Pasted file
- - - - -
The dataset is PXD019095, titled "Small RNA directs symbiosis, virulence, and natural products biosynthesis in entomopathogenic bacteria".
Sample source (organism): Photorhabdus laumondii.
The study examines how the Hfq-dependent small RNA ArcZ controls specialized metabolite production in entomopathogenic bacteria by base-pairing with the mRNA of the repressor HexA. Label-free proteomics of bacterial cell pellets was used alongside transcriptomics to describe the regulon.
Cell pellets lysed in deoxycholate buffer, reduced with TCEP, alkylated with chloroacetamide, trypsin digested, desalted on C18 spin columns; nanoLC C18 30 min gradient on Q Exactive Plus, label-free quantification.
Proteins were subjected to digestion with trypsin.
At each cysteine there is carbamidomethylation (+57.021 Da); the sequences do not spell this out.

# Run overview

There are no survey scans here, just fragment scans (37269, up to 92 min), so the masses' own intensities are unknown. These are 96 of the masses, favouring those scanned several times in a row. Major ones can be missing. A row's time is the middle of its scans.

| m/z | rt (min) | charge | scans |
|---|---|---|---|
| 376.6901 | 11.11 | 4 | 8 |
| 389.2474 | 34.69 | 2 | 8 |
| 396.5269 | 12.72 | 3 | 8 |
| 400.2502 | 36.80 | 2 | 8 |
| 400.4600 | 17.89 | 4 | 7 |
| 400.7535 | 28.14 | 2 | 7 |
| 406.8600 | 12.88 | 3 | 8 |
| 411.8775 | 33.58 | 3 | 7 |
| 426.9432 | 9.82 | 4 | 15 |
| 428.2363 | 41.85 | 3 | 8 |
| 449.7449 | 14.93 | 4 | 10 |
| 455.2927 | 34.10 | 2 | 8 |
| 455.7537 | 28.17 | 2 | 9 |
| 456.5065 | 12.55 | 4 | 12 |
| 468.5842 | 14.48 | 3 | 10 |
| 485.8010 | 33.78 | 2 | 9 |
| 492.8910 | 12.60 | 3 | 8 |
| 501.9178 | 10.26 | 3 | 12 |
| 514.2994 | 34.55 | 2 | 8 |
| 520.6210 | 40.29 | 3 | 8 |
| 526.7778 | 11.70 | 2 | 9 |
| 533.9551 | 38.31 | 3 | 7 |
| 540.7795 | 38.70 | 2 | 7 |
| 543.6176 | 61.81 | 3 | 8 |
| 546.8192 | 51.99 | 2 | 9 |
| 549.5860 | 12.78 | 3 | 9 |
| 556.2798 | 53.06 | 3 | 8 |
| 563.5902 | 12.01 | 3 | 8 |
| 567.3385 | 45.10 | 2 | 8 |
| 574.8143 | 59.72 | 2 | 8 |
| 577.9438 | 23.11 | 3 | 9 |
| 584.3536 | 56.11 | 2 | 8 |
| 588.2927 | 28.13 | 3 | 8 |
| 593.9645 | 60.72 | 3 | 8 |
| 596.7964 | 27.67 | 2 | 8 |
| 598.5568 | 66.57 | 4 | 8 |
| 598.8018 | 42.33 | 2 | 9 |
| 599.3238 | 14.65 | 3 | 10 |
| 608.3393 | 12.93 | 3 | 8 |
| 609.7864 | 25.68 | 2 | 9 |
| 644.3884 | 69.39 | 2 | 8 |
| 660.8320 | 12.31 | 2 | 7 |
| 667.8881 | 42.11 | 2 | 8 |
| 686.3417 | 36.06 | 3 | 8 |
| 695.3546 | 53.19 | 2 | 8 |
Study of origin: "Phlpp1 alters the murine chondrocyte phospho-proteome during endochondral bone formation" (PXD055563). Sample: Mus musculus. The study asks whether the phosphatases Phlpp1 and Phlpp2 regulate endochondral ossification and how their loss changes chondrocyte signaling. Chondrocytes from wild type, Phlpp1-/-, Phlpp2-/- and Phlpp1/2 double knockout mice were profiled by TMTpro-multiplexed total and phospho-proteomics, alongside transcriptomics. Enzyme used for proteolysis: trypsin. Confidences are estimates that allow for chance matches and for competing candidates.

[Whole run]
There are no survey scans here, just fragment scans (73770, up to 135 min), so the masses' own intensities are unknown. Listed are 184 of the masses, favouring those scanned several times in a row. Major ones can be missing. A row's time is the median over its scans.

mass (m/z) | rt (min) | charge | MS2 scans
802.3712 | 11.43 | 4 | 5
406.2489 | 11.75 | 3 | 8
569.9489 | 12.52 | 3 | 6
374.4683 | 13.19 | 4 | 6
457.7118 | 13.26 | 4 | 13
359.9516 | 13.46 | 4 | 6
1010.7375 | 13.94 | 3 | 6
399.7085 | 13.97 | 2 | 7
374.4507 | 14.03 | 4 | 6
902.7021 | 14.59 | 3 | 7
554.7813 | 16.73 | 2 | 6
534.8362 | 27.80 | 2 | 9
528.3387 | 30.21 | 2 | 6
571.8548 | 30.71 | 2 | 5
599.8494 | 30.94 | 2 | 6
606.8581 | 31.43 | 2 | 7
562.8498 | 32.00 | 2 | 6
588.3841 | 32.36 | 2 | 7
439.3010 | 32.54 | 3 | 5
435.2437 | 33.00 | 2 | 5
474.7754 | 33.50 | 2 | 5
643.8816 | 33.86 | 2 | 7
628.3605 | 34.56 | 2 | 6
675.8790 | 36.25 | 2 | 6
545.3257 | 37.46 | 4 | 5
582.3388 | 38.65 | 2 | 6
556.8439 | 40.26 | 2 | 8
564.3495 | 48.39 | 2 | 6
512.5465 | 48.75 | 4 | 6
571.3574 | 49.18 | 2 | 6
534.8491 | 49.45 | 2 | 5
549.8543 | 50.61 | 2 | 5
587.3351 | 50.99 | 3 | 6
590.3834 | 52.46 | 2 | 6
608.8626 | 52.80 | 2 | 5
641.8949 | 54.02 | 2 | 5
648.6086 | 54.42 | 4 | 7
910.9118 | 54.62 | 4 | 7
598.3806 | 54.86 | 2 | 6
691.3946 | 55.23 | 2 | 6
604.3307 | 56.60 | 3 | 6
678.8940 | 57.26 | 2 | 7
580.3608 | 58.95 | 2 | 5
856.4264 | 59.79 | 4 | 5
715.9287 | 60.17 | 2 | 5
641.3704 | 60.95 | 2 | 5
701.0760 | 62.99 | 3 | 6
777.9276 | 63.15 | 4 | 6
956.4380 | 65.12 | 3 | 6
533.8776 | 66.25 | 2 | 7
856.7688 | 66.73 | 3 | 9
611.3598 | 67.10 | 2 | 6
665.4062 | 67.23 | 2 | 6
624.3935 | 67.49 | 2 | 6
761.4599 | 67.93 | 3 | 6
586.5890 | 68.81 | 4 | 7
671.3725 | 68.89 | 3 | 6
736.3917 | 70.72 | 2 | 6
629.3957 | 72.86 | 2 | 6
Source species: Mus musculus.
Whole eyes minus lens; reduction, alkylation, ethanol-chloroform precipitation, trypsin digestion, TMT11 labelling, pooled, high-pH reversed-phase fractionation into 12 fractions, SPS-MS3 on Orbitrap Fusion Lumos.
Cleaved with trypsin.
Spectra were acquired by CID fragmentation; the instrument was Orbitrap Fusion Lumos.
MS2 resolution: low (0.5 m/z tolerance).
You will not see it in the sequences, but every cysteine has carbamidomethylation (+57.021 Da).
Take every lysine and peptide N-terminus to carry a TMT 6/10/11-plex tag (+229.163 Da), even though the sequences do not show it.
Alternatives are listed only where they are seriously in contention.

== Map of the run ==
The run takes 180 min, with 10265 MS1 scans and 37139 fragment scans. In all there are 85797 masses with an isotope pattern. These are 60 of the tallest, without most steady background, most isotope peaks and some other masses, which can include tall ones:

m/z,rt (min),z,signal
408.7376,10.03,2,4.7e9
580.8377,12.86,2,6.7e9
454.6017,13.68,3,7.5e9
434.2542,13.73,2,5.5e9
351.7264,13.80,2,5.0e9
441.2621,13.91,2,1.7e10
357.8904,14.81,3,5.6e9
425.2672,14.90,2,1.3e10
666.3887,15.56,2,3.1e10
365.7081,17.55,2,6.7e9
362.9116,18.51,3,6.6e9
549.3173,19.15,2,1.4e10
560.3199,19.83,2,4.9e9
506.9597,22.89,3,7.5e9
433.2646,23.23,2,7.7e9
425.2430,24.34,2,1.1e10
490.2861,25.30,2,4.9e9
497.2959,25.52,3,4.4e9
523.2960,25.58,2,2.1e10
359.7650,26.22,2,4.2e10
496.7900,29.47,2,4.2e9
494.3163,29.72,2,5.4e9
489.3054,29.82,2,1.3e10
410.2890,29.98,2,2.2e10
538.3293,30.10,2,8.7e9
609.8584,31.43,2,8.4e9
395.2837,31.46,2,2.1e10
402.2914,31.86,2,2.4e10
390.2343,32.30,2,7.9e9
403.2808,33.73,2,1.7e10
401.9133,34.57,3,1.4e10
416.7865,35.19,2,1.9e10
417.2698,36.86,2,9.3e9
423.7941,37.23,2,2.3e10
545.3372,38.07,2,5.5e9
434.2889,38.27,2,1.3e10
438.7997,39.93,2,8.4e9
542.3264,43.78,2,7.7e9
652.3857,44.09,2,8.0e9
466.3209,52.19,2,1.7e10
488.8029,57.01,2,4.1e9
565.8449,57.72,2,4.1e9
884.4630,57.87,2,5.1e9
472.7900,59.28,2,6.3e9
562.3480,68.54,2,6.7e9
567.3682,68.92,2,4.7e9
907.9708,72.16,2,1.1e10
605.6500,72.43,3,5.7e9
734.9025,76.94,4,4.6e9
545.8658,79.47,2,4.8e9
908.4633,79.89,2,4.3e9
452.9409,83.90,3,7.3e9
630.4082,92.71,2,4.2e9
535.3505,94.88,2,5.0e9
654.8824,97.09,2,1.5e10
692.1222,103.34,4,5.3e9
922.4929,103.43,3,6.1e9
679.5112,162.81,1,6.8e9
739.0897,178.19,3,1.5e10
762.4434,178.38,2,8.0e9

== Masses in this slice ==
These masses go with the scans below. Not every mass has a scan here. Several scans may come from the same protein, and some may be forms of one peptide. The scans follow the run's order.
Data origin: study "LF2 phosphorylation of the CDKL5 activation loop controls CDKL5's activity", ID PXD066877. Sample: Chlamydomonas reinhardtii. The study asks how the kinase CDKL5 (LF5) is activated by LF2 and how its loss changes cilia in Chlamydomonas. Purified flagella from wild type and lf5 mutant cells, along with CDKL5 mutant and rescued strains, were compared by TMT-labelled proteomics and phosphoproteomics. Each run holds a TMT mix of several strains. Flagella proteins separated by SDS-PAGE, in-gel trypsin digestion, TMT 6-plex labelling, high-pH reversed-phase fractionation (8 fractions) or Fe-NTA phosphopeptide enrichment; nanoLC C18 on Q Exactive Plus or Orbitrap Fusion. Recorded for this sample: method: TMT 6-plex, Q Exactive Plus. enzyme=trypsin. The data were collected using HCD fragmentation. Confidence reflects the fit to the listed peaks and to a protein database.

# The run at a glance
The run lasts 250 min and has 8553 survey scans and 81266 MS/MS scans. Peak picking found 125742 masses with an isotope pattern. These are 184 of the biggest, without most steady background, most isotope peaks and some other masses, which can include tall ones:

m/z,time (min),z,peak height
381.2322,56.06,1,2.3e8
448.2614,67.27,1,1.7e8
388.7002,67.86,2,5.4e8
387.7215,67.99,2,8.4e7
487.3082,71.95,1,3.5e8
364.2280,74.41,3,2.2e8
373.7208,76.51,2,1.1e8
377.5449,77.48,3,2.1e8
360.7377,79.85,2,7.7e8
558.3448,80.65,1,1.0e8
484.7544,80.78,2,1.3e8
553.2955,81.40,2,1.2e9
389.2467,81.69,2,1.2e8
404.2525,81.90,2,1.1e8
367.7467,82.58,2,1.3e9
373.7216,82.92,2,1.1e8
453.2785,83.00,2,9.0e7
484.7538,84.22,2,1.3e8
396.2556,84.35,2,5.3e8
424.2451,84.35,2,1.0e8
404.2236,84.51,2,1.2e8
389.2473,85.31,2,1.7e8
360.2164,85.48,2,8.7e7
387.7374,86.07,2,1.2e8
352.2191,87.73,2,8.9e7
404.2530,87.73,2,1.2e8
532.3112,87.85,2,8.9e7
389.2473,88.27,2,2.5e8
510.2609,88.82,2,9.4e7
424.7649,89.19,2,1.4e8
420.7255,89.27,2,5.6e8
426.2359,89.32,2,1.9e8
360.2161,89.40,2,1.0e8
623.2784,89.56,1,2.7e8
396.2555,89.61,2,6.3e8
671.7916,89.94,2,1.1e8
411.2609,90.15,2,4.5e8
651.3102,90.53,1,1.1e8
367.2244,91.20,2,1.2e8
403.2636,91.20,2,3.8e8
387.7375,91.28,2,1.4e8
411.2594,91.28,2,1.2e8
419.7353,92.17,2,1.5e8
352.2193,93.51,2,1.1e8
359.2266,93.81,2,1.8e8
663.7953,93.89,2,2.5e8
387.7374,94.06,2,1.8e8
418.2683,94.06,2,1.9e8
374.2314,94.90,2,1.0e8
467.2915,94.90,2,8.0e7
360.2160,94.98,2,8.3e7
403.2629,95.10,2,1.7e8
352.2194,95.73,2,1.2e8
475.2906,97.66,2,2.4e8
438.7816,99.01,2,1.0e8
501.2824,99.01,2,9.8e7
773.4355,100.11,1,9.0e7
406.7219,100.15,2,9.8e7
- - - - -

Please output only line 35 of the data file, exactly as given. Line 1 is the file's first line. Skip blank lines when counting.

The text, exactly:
| 546.8192 | 51.99 | 2 | 9 |